In high school, Marleau excelled in mathematics and developed an interest in investing. As a teenager, he recalls convincing his father, a mechanical contractor who ran his own business, to invest some of the family’s savings in the stock market. Fortunately, his advice yielded positive returns—from that day on, Marleau knew he wanted to properly hone his investment skills and ability to understand how markets work.
As a Franco-Ontarian who grew up in Cornwall, Marleau says there was never any doubt that he would study at uOttawa. Building on what he learned in his economics degree, Marleau spent his university summers working on the floor of the Montreal stock exchange. That’s where he got to witness economics in action.
The environment was hectic, loud, and invigorating, and Marleau felt like he was living the dream. “The University provided me with the credentials to say I could actually do this,” says Marleau. “There’s not a better place in the world to learn how supply and demand actually work than by taking a good academic course in economics.”
After graduating from uOttawa in 1967, Marleau held senior roles with BMO Nesbitt Burns (then Nesbitt, Thomson and Company) and National Bank Financial (at the time Lévesque Beaubien). These first two decades of his career were about acquiring new skills and connections.
Marleau led research departments, served as chief economist, and as executive vice president for National Bank Financial, he expanded the firm across Canada and around the world. He learned how to manage the business side of financial companies while remaining acutely aware of the movements of markets.
“As a result of this, my experience was so wide I ended up being a director of at least 100 publicly traded companies across Canada in a range of sectors,” says Marleau. Business, he adds, is all about networking. These many board experiences enhanced his understanding of the companies and helped him to secure new deals.
Throughout Marleau’s career, his economics and business skills were complemented by a strong sense of entrepreneurialism. “I came from a family of entrepreneurs,” says Marleau. “I think it’s in our blood to do things on our own.”
Marleau went on to establish and lead two brokerage firms, Marleau Lemire Inc. in 1990, and Palos Management Inc. in 2001. The latter is a family business where his two sons continue to run the financial and administrative arms of the firm.
“It was like closing a loop,” says Marleau of his decision to hand off the daily operations of Palos to his sons. “At the end of the day, it was essentially a continuation of myself but through them. This has permitted me to go back to my roots and work as an economist again.”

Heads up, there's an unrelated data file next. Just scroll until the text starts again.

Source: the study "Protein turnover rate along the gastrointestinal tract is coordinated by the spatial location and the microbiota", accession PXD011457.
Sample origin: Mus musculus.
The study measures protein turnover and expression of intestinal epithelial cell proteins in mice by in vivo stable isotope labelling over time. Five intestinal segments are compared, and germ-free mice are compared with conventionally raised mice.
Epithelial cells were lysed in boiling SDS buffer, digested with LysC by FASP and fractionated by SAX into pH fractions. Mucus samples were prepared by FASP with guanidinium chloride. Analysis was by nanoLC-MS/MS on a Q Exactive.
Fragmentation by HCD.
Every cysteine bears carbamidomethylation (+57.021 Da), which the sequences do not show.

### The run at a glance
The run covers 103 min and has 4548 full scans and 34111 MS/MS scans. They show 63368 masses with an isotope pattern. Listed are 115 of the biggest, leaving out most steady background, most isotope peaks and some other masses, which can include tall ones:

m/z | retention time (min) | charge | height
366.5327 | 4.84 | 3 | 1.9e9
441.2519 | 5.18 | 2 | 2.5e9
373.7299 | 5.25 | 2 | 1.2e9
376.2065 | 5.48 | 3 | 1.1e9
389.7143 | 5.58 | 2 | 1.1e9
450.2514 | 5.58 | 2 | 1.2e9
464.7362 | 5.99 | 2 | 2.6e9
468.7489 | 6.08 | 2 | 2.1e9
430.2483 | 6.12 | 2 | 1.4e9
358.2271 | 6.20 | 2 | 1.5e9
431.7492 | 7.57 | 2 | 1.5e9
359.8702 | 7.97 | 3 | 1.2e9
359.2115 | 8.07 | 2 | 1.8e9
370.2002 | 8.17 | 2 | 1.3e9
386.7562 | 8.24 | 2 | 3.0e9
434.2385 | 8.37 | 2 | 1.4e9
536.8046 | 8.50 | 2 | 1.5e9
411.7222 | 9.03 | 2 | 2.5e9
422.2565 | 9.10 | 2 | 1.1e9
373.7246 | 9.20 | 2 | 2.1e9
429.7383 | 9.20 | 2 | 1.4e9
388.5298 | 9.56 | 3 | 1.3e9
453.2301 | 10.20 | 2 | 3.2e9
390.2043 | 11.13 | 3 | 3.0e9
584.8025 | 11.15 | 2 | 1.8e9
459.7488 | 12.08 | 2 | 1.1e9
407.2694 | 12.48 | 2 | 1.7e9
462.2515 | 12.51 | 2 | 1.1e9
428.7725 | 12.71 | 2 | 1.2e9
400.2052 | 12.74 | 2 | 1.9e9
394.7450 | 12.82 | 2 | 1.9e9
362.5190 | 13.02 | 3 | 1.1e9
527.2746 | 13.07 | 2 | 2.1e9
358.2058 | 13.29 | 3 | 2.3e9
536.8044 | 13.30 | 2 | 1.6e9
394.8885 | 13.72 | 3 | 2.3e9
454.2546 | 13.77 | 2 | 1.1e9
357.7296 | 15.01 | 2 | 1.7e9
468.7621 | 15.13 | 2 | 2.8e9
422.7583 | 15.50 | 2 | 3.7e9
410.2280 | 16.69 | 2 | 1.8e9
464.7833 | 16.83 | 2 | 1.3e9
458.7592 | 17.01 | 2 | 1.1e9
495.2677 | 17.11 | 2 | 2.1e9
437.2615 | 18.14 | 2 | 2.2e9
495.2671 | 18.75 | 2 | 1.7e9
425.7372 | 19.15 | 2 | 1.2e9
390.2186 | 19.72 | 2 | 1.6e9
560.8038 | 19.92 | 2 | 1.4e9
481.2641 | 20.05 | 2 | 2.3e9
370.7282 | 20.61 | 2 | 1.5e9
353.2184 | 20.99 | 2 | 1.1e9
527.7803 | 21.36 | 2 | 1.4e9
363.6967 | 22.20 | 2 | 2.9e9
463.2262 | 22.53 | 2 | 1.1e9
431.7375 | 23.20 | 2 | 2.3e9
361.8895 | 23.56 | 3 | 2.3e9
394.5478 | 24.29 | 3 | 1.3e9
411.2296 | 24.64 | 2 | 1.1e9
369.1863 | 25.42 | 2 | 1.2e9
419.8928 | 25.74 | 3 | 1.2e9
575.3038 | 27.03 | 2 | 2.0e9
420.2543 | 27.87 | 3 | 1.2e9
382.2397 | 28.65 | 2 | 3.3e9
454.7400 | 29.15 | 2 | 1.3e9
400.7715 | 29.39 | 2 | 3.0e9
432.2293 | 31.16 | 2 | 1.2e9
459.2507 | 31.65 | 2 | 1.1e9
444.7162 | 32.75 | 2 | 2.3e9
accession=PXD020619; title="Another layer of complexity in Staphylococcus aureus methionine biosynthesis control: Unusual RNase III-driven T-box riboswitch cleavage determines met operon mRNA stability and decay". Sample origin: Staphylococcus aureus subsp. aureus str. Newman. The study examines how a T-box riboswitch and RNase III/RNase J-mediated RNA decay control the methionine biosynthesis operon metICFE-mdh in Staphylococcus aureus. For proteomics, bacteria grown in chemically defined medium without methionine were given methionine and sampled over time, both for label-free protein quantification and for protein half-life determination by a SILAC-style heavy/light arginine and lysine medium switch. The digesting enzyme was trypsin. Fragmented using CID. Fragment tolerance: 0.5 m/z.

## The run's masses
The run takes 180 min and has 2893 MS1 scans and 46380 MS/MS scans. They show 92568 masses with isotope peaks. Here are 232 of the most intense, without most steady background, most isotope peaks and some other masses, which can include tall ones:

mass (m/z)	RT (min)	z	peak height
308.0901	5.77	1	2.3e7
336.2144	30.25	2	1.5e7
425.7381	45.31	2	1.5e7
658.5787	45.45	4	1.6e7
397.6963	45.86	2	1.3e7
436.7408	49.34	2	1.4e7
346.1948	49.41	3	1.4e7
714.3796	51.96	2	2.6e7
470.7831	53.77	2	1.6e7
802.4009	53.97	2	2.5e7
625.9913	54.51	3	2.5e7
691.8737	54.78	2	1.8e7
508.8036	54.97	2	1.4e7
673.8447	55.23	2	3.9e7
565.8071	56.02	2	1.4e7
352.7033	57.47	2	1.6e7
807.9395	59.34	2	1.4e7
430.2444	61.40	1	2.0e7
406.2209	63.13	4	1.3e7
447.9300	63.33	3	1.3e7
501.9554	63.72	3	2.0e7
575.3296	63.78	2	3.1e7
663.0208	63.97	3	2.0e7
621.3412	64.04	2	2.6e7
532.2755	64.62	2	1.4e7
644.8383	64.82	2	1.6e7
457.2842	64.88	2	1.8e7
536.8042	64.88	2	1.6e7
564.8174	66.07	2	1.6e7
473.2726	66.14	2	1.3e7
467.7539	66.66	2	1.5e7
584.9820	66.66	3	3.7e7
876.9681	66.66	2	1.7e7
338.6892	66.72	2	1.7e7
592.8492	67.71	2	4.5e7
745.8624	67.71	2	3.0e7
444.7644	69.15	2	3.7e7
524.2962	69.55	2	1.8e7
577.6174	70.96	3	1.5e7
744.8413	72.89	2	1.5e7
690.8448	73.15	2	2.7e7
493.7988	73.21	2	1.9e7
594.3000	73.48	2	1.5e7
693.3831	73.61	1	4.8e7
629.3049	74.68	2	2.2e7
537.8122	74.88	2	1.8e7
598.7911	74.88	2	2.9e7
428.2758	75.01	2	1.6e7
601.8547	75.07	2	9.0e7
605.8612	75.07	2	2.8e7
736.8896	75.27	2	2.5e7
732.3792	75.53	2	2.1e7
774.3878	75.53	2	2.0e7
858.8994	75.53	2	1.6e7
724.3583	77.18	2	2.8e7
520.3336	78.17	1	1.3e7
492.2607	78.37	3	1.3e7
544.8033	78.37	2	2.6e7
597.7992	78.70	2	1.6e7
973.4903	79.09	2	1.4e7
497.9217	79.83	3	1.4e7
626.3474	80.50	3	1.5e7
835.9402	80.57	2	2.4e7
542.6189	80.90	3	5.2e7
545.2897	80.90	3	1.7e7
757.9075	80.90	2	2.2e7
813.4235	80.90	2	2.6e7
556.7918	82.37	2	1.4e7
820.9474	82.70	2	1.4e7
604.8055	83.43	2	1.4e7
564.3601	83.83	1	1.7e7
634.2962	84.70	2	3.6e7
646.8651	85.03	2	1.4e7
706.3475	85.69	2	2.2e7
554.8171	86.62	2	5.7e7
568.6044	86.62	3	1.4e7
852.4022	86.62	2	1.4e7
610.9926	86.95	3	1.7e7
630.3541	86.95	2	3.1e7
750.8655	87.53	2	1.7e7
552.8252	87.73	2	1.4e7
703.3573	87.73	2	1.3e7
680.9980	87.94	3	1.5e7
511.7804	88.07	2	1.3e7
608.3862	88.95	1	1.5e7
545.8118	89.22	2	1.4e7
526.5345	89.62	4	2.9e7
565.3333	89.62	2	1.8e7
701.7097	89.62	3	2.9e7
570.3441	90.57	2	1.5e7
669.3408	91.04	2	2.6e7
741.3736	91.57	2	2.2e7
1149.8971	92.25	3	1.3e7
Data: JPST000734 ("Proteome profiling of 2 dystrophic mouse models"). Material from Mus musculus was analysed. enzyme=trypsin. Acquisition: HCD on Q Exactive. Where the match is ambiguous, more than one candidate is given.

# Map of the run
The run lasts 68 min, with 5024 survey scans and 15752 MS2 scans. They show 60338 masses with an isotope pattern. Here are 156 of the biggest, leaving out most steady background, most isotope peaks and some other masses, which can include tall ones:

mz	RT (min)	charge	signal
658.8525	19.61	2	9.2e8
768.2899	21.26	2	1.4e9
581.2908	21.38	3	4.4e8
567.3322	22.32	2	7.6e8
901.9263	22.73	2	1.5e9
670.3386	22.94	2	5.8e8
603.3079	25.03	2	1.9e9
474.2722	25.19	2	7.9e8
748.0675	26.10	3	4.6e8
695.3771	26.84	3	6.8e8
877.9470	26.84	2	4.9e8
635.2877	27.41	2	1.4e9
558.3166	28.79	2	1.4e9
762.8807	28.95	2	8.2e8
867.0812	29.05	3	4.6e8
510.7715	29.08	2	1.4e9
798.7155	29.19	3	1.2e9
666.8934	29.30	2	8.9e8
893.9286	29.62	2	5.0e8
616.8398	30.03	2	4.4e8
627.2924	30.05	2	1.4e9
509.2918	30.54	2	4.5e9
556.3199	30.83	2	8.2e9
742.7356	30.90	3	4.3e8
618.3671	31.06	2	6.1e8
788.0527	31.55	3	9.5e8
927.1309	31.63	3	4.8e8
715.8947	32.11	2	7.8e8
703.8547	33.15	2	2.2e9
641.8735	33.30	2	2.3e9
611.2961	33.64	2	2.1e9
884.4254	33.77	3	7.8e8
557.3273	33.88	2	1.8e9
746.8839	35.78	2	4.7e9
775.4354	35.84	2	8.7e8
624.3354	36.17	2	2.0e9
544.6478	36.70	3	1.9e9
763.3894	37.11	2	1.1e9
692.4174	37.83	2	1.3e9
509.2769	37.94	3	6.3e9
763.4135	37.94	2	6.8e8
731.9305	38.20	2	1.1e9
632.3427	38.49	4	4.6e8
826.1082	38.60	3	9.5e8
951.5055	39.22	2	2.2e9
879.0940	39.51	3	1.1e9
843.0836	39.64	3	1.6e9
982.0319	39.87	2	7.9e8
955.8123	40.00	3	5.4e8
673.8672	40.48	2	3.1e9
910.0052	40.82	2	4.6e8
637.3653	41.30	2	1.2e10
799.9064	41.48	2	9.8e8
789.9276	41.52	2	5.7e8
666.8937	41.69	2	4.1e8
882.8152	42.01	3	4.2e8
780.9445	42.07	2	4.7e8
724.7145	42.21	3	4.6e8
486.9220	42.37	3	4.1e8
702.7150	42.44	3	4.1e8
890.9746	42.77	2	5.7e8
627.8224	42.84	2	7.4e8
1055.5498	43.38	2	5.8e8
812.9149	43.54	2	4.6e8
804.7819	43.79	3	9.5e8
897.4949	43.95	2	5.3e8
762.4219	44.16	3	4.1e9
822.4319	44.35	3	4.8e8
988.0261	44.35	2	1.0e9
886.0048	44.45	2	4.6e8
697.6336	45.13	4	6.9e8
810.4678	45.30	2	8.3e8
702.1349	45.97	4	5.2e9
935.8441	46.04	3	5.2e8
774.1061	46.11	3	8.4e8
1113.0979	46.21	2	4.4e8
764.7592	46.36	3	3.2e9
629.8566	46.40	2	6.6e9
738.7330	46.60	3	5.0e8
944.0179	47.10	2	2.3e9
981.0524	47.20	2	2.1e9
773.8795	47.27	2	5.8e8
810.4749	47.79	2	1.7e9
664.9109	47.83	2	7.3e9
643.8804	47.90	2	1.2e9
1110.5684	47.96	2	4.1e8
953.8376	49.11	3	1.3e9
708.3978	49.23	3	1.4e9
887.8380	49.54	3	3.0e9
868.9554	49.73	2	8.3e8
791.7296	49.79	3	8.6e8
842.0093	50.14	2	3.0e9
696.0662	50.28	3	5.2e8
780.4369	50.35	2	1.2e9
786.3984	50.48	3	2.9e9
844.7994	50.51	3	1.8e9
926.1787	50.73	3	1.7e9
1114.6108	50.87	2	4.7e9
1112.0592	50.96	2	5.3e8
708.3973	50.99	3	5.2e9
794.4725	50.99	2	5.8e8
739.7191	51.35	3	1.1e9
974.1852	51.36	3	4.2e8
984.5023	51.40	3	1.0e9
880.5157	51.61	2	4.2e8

Inspiring the next generation of economists
It isn’t only Marleau’s career that has come full circle—Marleau is today also a generous donor to the department of economics with uOttawa’s Faculty of Social Sciences.
With his patronage, the Marleau Lecture Series on Economic and Monetary Policy was established in 2019. Through the series, the department has already hosted world-renowned scholars in the field of economics and supported several annual graduate research seminars.
“Monetary policy has a significant impact on how things revolve,” notes Marleau. “One of the most important institutions in any given country is the central bank, second only to the government. How it responds to things and implements policies has a very significant effect on the cyclical fashion of markets.”
Marleau says a goal from the lecture series is for students to gain a greater love of the subject matter.
“I’m also hopeful that these lectures provide an incentive and catalyst for graduate students to further their studies.”
It speaks to Marleau’s love of learning and his aptitude for working across the fields of finance and economics. He has been a voracious reader throughout his career, spending five to six hours each day absorbing new information.
“Economics is a moving science and that means you have to be up-to-date all the time,” explains Marleau. “Every day is a new day and reading helps you to smooth out the noise and provide context.” He sees the lecture series as yet another way for students and faculty to expand their skills and outlooks.
Welcoming guest lecturers from the University of Chicago, Harvard University, and other leading institutions around the world, Marleau says the lecture series could also help to elevate uOttawa as a destination for economics students: “The government is in Ottawa. The department of finance is there, the Bank of Canada is there. There’s no reason why Ottawa could not become the go-to place to study economics.”